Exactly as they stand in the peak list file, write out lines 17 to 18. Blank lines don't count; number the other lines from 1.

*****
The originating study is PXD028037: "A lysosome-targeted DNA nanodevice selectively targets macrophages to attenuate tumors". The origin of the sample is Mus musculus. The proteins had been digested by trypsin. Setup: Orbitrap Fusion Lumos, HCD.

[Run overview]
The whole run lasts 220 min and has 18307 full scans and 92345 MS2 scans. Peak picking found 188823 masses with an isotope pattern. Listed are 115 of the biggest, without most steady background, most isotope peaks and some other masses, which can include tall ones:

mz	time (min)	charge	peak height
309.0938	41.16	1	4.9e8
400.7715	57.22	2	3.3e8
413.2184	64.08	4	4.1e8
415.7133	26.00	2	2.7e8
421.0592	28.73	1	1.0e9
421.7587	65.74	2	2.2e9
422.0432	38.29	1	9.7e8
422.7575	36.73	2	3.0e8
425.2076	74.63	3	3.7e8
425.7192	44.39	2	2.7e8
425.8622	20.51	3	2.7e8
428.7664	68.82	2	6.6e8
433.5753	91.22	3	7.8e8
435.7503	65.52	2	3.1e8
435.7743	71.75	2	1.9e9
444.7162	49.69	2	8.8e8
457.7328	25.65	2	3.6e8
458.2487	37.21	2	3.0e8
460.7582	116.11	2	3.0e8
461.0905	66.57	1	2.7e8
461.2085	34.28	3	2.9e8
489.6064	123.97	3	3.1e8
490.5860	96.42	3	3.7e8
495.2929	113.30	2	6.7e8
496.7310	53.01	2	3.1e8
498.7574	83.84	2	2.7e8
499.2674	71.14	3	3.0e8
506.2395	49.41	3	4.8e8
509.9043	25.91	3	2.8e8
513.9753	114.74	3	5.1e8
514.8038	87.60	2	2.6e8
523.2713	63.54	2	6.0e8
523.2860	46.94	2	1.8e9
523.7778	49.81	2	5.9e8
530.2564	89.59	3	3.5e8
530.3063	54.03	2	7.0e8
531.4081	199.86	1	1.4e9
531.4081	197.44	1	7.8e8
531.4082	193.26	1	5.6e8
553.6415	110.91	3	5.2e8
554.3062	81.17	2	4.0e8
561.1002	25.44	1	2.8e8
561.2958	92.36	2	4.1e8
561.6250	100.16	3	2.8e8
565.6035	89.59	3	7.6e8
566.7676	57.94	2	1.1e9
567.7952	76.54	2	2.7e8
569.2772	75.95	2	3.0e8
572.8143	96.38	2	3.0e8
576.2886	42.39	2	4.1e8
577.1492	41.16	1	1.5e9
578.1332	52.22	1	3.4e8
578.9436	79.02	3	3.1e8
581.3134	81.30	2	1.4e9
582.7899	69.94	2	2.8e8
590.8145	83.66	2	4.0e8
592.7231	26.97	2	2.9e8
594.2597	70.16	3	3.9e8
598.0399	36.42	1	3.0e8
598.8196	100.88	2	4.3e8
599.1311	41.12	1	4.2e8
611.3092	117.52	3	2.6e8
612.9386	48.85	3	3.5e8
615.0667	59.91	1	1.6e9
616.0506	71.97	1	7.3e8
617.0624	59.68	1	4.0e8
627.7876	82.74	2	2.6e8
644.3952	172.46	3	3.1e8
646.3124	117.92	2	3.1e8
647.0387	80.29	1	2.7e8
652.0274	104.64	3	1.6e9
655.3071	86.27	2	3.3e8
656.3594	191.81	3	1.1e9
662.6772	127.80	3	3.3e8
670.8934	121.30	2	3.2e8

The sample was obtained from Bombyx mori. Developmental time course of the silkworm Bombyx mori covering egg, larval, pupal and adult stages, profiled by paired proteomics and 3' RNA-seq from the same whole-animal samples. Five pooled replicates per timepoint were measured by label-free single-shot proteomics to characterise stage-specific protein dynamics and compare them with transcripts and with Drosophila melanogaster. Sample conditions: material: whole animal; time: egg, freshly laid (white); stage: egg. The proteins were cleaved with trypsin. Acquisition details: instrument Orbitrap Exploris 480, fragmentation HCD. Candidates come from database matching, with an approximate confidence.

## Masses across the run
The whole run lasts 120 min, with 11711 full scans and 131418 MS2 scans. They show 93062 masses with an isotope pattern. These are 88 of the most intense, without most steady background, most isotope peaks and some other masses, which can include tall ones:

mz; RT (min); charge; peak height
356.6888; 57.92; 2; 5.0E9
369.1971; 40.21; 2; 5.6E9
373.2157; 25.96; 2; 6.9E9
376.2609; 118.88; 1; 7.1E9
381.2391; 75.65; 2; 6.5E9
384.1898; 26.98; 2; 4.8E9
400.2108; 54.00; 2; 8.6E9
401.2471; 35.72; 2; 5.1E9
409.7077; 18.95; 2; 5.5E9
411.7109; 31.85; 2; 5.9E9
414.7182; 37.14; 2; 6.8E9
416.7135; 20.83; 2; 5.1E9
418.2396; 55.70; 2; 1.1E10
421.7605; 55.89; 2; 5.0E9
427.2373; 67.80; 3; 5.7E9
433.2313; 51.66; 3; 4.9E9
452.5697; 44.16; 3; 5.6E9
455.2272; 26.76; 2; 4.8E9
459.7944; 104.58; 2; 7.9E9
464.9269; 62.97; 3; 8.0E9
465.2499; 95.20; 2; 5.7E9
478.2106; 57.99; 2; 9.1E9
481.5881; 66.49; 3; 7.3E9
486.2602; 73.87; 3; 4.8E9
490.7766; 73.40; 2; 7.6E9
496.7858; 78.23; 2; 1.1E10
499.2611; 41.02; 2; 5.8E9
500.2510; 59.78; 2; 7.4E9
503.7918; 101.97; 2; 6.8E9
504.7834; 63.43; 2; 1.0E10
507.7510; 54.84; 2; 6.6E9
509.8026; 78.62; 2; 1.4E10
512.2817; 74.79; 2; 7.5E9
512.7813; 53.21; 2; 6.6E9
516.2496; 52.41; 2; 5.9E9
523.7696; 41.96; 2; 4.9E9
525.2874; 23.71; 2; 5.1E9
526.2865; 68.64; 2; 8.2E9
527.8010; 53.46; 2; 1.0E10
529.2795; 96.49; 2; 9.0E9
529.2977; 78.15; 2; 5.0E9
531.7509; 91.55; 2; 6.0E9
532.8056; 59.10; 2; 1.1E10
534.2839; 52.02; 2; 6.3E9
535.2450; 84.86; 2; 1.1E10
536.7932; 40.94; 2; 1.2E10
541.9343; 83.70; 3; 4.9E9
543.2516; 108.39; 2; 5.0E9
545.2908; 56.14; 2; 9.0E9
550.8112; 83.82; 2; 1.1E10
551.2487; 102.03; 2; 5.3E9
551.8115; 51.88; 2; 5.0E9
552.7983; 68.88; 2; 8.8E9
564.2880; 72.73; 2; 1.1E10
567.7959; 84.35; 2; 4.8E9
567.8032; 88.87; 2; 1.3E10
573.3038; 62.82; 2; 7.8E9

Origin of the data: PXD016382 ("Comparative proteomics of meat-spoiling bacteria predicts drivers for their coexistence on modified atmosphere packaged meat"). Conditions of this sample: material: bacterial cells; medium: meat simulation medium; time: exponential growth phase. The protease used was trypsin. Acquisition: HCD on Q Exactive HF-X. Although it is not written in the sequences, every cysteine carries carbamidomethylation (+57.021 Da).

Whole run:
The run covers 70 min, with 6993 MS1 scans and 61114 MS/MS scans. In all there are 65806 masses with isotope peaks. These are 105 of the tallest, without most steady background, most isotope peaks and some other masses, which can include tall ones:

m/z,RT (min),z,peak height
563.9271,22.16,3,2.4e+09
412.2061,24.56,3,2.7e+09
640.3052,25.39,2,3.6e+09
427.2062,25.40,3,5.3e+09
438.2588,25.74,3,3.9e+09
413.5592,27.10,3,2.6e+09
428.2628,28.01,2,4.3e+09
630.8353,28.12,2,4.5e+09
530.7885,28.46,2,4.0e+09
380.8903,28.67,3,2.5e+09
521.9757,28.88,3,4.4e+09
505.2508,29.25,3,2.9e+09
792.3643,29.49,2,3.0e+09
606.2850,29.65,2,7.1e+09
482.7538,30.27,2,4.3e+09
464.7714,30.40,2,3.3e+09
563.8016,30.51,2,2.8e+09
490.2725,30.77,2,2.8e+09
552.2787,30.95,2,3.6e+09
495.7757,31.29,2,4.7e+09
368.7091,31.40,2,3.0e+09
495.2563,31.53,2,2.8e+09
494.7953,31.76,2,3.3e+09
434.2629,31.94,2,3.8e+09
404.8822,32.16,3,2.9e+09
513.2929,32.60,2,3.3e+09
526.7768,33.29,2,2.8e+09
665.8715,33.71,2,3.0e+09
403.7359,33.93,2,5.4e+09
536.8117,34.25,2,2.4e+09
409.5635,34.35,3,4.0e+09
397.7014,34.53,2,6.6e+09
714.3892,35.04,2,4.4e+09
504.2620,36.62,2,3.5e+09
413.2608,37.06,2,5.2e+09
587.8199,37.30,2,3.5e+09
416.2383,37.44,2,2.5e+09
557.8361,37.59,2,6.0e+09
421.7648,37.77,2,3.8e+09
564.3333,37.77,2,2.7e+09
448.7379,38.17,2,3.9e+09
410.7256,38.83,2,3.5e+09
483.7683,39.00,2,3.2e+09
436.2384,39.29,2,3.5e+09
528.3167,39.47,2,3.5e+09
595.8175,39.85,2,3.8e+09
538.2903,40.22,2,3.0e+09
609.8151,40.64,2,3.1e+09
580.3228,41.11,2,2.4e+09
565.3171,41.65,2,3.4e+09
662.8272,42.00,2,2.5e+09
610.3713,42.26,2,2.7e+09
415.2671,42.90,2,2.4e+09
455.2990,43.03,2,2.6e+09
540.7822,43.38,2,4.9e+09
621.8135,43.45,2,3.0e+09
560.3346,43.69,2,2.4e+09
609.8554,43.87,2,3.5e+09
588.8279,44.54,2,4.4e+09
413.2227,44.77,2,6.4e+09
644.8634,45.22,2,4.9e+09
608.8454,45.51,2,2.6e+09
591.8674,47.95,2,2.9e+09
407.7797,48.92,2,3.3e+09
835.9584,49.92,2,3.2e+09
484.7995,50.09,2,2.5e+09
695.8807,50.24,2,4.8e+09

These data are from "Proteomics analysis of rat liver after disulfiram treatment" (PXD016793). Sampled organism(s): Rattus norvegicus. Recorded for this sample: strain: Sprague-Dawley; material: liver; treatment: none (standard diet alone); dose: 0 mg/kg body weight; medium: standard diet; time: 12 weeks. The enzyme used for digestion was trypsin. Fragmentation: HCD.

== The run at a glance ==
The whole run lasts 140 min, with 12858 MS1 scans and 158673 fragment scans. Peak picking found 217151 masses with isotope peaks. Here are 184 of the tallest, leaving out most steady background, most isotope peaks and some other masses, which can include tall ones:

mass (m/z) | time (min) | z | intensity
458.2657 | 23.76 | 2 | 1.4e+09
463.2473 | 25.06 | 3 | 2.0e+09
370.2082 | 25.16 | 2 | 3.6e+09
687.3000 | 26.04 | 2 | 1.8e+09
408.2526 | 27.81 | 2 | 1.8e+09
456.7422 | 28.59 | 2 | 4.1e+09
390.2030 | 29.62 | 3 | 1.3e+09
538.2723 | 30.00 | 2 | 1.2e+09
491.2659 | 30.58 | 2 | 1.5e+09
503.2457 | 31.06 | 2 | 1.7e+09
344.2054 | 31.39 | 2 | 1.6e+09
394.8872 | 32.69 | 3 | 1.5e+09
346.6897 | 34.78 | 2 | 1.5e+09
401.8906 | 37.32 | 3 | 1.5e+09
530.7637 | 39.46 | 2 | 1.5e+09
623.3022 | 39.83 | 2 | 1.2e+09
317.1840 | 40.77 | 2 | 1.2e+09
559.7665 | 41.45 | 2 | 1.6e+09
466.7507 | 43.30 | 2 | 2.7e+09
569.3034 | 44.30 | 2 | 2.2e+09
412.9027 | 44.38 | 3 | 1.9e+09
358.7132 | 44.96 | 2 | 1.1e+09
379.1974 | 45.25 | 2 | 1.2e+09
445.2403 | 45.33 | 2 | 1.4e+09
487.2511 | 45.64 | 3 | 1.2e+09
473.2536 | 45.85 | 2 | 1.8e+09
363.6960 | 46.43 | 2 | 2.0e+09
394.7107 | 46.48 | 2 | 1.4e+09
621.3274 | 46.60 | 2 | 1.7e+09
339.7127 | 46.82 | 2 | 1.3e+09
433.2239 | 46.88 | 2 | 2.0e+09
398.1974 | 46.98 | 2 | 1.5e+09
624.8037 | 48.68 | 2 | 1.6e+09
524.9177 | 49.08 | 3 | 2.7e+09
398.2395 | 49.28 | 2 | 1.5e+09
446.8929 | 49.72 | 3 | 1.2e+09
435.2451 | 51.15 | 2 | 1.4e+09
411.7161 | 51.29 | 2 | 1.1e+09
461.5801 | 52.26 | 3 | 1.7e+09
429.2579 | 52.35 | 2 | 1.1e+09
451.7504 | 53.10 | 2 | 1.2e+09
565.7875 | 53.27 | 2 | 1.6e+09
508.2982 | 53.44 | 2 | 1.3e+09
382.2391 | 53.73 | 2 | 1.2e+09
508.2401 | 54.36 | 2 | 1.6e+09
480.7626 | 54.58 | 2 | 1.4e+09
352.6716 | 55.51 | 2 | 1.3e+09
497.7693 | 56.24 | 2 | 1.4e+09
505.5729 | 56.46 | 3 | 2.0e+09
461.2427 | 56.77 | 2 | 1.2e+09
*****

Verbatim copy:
433.5753	91.22	3	7.8e8
435.7503	65.52	2	3.1e8